Many people I know who are within 10 years of retirement are considering options for relocating when they retire.  It’s great to have options but making a decision can be tricky when there is so much to consider.  One piece of information that might help in making a relocation decision is whether the new place seems to suit our personality style of ‘belonging’. 

One indicator that might be helpful in assessing a decision to move is the amount of relocation already taking place in an area.  If there is a lot of movement it might indicate that the neighbours will be transitory and neighbourly relationships will be fleeting.  If there is very little movement it might indicate a higher degree of difficulty a new comer will experience when integrating into their new neighbourhood.

In order to understand how much relocation is taking place, a comparison of cities of similar sizes, at opposite ends of the country, is below.  The chart includes Victoria and Kelowna because of their reputation as retirement destinations.  Also included are Halifax and St. John’s, two eastern cities of similar size to Victoria and Kelowna respectively.  All four cities are of interest to older Canadians.  Toronto is included for comparison purposes.

The Statistics Canada data indicates those who live in these cities as of the 2011 census.  It also indicates the number who moved and whether those moves took place within the same metropolitan area or not.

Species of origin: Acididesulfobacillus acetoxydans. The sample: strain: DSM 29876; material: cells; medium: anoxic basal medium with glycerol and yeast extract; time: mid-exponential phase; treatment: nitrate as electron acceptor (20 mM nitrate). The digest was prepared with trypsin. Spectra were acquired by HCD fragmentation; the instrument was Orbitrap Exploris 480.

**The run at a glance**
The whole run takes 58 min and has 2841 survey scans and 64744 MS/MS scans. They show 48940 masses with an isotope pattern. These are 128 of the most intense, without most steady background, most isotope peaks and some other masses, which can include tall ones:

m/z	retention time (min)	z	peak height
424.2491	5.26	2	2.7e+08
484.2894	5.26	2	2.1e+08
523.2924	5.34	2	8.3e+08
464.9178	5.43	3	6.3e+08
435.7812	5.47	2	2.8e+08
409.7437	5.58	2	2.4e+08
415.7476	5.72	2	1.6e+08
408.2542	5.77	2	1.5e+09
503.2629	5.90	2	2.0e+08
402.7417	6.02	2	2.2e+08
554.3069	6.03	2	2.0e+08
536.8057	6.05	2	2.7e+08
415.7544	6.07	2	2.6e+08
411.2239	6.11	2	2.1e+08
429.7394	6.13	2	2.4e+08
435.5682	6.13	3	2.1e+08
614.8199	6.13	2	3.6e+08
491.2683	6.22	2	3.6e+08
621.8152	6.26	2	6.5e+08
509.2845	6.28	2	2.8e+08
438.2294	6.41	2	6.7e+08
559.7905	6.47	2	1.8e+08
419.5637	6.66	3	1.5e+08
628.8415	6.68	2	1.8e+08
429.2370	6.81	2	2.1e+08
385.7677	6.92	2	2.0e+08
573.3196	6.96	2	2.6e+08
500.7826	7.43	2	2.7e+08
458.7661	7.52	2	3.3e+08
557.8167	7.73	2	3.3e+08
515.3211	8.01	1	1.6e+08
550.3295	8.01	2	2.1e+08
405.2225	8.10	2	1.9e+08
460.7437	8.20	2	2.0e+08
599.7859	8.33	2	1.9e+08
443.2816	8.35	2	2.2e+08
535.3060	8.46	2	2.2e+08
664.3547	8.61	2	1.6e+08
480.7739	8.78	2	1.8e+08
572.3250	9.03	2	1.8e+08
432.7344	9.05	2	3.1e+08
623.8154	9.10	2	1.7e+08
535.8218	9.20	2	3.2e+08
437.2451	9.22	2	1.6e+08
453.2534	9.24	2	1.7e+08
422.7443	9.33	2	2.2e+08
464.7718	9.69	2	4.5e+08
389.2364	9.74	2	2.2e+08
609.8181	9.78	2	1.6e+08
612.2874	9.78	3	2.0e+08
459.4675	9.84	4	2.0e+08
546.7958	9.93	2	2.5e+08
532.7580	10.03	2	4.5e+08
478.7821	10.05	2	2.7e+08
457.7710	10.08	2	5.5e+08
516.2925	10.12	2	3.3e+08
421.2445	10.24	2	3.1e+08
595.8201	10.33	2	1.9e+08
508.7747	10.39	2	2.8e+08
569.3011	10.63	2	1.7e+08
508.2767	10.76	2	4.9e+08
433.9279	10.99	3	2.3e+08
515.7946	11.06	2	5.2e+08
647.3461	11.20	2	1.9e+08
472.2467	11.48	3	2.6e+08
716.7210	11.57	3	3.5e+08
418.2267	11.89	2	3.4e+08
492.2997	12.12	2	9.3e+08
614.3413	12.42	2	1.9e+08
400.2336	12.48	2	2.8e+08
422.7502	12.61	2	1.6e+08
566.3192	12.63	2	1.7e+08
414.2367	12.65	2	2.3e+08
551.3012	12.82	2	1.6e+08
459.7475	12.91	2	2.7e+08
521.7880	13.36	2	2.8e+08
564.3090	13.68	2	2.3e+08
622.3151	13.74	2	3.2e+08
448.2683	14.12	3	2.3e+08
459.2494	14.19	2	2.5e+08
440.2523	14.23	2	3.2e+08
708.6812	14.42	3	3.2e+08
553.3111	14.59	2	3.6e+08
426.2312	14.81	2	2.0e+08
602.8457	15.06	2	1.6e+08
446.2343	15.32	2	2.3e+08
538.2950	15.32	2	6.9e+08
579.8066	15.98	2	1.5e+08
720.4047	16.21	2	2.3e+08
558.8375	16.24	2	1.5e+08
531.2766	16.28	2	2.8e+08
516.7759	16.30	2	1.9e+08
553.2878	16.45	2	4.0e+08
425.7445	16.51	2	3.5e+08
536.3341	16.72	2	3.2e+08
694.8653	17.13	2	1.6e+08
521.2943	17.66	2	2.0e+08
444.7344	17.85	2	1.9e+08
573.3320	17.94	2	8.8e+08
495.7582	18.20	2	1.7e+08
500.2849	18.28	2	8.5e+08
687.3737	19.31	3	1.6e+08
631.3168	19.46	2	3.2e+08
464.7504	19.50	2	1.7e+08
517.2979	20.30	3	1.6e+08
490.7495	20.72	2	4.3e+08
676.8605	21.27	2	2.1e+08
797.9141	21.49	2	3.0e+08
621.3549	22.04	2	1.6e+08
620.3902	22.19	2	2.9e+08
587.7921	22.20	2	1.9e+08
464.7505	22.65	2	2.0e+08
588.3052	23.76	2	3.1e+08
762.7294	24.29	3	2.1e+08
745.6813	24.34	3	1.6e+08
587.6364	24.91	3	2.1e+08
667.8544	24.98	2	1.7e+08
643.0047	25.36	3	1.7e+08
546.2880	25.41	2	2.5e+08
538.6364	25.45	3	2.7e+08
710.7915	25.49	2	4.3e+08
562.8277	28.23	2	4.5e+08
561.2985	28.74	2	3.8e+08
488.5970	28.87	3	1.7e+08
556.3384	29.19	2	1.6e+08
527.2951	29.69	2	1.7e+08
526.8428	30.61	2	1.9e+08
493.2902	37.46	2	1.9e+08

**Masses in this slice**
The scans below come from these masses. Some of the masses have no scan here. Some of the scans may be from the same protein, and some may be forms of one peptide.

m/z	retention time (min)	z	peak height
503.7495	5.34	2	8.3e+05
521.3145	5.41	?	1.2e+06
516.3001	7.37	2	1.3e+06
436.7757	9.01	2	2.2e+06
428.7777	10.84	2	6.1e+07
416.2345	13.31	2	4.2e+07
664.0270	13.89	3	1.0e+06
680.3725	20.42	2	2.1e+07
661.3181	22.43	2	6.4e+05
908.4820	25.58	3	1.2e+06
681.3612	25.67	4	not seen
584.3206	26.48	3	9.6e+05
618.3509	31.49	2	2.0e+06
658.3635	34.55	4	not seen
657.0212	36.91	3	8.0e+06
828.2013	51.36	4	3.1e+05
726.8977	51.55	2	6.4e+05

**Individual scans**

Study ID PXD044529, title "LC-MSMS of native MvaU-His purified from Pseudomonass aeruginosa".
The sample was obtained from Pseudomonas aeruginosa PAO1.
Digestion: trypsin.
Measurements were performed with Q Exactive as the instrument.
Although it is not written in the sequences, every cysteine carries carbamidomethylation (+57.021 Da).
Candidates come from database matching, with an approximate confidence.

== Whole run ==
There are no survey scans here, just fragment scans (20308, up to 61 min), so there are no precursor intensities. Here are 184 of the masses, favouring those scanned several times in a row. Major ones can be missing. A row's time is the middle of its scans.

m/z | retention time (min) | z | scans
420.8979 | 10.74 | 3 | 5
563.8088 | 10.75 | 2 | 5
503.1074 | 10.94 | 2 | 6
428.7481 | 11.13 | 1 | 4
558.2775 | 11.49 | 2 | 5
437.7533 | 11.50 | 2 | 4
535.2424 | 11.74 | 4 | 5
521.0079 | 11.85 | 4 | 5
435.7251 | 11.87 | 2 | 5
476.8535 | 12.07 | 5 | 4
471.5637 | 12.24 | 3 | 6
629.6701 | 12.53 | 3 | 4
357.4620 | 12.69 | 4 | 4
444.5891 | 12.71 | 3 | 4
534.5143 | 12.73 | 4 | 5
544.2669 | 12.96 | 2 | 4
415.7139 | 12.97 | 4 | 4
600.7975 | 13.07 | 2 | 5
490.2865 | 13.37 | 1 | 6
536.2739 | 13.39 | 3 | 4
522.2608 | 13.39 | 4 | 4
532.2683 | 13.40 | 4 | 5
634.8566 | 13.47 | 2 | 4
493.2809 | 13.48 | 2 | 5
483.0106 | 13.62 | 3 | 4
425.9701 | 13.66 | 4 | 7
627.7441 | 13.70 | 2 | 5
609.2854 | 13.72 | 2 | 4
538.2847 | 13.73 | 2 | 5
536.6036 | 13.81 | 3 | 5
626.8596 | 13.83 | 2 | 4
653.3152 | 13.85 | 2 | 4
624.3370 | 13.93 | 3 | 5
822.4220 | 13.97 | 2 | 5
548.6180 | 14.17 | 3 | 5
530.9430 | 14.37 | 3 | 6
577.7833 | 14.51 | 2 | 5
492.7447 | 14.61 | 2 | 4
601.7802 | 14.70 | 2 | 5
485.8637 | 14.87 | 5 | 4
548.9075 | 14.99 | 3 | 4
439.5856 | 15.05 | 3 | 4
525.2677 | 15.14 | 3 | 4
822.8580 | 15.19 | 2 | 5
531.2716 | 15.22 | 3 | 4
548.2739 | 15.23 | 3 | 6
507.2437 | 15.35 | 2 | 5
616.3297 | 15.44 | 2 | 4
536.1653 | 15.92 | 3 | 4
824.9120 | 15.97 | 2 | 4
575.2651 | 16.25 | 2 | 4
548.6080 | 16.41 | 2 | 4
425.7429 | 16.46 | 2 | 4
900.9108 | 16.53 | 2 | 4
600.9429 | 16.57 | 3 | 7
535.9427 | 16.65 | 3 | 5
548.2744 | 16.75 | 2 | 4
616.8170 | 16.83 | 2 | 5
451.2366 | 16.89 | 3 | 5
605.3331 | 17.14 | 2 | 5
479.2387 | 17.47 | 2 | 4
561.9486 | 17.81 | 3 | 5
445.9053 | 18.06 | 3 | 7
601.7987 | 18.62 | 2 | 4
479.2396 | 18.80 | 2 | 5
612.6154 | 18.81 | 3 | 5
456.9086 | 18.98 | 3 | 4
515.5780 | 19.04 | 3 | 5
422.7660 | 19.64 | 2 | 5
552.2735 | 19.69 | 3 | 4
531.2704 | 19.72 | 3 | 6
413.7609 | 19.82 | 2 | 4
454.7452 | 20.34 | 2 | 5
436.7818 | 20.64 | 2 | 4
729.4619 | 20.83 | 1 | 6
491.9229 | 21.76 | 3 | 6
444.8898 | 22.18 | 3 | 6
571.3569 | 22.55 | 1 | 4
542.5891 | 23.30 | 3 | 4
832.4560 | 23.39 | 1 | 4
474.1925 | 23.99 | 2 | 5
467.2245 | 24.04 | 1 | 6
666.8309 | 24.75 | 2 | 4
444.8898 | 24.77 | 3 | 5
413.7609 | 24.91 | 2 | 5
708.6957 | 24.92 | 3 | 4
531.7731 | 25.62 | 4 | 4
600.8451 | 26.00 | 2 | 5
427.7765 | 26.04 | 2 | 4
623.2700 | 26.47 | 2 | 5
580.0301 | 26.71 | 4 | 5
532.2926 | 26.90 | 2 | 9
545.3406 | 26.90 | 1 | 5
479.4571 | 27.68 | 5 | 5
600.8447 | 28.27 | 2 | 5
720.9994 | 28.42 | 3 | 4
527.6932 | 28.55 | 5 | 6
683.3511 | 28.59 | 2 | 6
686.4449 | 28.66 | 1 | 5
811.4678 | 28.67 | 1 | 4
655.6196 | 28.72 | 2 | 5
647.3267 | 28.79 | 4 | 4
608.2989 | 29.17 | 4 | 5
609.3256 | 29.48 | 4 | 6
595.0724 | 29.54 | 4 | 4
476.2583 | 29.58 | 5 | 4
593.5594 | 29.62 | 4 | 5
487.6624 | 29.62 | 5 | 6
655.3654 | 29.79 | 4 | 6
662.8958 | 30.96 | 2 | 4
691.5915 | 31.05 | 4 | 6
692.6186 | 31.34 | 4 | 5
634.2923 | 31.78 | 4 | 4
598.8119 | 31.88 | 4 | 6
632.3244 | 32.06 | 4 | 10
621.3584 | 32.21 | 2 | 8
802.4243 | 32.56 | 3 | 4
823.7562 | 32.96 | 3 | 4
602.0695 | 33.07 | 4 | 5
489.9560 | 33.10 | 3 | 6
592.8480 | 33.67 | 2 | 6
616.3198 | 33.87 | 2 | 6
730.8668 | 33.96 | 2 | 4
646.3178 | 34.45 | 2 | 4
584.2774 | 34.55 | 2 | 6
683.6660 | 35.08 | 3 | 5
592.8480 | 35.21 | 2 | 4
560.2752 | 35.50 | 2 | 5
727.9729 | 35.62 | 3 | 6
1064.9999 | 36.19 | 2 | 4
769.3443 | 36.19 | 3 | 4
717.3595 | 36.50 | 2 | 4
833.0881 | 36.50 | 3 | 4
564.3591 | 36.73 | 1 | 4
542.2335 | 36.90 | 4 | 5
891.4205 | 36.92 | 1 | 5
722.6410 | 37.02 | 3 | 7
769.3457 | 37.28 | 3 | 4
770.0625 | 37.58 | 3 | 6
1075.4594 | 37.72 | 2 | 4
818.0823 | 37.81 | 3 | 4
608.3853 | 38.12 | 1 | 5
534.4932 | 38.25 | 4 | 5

Migration

Victoria

%

Kelowna

%

Toronto

%

Halifax

%

St. John’s (N.L.)

%

Total Population

311,060

153,165

4,771,650

351,015

170,070

Those who did not move

165,100

53

74,865

49

2,630,150

55

207,360

59

105,915

62

Those who moved

145,965

47

78,300

51

2,141,500

45

143,655

41

64,150

38

Switched census   area

68,300

22

37,915

25

1,003,960

21

47,730

14

28,945

17

 

 

 

 

 

Kelowna, British Columbia has the greatest percentage of movers at 51%.  Victoria and Toronto are similar at 47% and 45% of the population moving.  The eastern metropolitan areas have fewer movers with Halifax, Nova Scotia at 41% and St. John’s Newfoundland at 38%.

More diverse results occurred when the percentage of people switching between metropolitan areas was examined.  This provides some insight into how many new comers there are, although some migrants will be returnees with roots already in the community.  These numbers range from a high in Kelowna at 25% to a low in Halifax at 14%.

These migration indicators are useful for making generalizations.  I’m always one for test-driving a decision whenever possible.  In this case I’m a huge advocate for renting first in a new location.  It’s not always possible but it is something to remain open minded about when making big decisions such as moving.